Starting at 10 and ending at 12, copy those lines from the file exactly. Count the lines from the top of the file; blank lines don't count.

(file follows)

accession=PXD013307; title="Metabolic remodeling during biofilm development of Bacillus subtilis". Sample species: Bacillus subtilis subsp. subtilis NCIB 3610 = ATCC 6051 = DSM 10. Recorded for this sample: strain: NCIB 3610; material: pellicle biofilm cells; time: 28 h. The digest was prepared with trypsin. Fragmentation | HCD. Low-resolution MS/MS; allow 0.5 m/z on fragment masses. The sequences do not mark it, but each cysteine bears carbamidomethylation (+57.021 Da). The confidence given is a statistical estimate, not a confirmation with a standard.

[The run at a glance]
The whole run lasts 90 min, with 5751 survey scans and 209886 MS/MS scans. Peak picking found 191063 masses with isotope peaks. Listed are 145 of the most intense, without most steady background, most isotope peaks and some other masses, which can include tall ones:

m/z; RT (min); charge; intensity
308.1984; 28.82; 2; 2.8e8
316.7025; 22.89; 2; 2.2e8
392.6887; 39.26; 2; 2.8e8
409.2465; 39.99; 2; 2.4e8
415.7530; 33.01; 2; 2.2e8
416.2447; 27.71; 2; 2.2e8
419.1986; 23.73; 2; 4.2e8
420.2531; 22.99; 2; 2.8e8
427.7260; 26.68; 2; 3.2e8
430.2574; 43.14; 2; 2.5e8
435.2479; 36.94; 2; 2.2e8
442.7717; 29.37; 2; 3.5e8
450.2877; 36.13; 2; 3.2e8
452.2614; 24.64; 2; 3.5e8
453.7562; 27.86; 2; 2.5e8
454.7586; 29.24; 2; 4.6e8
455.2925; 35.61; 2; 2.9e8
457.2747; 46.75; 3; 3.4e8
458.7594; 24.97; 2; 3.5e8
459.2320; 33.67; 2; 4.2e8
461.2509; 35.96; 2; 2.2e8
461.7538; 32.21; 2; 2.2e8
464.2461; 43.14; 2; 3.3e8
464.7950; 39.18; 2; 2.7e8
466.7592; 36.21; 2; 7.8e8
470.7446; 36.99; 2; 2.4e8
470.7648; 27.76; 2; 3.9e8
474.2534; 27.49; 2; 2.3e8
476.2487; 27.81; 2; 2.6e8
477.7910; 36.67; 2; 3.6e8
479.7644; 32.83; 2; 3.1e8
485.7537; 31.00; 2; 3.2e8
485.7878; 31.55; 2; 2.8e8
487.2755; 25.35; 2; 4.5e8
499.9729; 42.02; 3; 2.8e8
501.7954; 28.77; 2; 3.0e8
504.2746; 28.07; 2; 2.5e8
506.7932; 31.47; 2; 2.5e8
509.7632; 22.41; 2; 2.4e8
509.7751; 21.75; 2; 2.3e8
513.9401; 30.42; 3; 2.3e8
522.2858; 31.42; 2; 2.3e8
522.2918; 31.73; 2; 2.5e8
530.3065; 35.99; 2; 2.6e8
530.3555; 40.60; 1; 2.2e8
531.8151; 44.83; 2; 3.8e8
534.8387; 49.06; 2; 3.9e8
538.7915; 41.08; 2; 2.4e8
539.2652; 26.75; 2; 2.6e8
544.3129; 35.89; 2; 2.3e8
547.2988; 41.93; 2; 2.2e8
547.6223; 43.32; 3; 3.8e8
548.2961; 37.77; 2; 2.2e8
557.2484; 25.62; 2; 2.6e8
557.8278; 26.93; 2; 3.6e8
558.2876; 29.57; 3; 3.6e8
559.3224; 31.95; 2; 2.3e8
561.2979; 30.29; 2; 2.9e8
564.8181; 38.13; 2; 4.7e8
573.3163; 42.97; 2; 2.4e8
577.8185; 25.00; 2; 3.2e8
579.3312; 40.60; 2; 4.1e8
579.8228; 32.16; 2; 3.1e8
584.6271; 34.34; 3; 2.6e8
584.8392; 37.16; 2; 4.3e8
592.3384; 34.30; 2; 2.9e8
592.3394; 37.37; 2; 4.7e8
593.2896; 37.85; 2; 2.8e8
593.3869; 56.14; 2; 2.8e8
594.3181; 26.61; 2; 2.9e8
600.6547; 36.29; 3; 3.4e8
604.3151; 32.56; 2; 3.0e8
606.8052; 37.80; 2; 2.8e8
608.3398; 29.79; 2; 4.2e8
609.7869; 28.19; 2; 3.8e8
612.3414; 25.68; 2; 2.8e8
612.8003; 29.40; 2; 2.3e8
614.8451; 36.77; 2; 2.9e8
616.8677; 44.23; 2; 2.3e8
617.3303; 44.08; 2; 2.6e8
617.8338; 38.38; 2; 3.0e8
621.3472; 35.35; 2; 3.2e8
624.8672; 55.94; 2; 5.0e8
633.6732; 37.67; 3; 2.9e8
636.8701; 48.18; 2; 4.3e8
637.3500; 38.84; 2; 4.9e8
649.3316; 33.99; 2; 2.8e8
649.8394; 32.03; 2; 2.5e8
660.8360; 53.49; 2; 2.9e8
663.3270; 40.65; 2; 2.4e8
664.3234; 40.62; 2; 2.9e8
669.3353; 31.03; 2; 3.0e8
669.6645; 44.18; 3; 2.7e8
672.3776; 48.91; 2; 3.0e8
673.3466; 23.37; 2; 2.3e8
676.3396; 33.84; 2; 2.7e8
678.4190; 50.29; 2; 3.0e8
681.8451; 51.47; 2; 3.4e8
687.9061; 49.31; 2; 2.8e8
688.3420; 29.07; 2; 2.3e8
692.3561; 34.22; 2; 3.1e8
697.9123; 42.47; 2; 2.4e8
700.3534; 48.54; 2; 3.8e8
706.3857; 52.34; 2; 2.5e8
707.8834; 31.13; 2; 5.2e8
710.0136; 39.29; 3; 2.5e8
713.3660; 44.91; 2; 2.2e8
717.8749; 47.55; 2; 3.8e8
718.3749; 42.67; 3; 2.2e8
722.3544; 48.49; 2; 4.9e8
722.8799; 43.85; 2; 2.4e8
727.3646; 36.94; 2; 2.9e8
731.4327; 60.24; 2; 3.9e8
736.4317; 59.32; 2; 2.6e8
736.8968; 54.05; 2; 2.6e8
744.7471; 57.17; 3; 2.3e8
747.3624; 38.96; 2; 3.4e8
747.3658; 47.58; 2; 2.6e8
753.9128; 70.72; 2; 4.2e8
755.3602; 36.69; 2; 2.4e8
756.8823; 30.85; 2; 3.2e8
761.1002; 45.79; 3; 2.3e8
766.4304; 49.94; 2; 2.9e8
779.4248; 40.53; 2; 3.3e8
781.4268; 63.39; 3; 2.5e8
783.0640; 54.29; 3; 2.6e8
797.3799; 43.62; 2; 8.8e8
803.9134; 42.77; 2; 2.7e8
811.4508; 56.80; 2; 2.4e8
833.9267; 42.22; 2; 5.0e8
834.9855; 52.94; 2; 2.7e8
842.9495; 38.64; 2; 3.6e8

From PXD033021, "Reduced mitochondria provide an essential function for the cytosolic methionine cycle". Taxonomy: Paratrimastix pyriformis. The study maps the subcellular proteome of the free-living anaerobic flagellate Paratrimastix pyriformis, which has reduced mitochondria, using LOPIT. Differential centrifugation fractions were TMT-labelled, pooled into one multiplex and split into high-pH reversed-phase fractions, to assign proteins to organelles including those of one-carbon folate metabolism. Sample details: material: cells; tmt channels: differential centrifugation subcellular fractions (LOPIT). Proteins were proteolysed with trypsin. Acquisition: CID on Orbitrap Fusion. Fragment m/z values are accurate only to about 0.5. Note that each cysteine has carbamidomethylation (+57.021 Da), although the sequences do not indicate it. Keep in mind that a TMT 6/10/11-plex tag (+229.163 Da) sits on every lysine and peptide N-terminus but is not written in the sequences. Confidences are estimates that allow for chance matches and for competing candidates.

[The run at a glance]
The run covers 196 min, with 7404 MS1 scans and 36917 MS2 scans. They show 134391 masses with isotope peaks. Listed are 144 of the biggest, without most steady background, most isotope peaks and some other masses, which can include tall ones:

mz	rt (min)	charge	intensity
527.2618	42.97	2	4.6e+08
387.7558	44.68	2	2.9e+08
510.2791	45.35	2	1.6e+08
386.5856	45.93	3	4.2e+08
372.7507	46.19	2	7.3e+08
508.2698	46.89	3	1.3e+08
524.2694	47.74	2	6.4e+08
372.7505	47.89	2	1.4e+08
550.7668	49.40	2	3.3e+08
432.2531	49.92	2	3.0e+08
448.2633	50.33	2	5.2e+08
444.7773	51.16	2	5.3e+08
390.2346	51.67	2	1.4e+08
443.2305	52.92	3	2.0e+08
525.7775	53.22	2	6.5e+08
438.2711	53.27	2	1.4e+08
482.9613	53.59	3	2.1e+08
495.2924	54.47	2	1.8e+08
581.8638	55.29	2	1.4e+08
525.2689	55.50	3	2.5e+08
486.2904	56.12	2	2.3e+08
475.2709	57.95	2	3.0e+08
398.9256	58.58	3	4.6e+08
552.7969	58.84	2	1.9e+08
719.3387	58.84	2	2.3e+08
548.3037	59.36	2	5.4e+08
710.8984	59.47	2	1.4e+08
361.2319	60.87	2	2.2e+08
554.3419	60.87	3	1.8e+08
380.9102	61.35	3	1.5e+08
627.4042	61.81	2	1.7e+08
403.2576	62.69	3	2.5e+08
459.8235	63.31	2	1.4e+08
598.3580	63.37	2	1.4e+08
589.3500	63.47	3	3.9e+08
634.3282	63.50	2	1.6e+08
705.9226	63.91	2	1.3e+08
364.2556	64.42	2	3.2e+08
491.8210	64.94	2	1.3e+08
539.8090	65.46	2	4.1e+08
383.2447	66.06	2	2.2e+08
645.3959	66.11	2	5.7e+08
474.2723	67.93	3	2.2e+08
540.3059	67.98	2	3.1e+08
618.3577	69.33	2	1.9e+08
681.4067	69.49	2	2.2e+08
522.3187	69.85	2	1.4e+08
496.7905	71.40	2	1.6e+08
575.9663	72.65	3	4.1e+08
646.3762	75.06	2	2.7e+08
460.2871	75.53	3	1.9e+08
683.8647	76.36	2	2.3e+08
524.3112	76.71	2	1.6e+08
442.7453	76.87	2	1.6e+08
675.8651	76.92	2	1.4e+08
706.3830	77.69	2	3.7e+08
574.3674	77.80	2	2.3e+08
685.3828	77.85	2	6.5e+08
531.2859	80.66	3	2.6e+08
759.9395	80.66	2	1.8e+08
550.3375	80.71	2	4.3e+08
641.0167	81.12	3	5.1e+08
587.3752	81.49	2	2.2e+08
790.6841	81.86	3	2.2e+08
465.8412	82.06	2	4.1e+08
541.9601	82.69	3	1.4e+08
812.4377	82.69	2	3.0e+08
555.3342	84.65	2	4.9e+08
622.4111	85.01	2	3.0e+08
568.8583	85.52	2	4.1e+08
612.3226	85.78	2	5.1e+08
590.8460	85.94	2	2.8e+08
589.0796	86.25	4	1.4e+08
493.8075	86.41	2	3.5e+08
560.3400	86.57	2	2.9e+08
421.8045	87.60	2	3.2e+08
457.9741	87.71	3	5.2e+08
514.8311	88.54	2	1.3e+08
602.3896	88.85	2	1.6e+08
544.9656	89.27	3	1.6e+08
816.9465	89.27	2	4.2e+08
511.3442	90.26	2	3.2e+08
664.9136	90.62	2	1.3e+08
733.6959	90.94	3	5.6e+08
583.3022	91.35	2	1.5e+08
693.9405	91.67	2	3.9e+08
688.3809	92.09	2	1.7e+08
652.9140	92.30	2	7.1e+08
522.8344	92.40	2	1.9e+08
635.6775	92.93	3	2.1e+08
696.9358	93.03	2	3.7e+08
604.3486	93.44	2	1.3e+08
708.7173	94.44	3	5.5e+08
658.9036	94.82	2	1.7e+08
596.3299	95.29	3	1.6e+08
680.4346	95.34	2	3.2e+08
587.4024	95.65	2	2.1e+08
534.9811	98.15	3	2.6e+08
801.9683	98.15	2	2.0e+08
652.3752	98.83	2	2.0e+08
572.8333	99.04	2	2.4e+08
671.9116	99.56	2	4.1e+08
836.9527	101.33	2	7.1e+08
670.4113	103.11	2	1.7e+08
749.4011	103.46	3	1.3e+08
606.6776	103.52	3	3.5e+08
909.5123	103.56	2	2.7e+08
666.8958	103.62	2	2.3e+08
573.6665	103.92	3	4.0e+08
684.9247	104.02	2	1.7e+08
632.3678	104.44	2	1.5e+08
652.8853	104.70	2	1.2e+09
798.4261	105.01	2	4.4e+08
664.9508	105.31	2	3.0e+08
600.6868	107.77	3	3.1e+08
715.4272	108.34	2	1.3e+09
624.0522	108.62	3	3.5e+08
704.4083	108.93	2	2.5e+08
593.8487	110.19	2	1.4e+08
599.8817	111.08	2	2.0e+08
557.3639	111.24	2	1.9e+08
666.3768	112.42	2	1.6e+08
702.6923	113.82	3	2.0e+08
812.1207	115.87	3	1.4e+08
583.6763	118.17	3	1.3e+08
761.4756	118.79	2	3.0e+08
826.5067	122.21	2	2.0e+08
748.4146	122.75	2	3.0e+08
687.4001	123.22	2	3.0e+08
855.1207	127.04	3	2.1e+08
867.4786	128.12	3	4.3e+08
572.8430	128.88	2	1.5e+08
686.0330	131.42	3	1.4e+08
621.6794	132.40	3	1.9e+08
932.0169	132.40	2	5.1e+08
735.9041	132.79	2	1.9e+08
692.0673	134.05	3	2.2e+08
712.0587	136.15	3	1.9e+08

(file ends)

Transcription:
416.2447; 27.71; 2; 2.2e8
419.1986; 23.73; 2; 4.2e8
420.2531; 22.99; 2; 2.8e8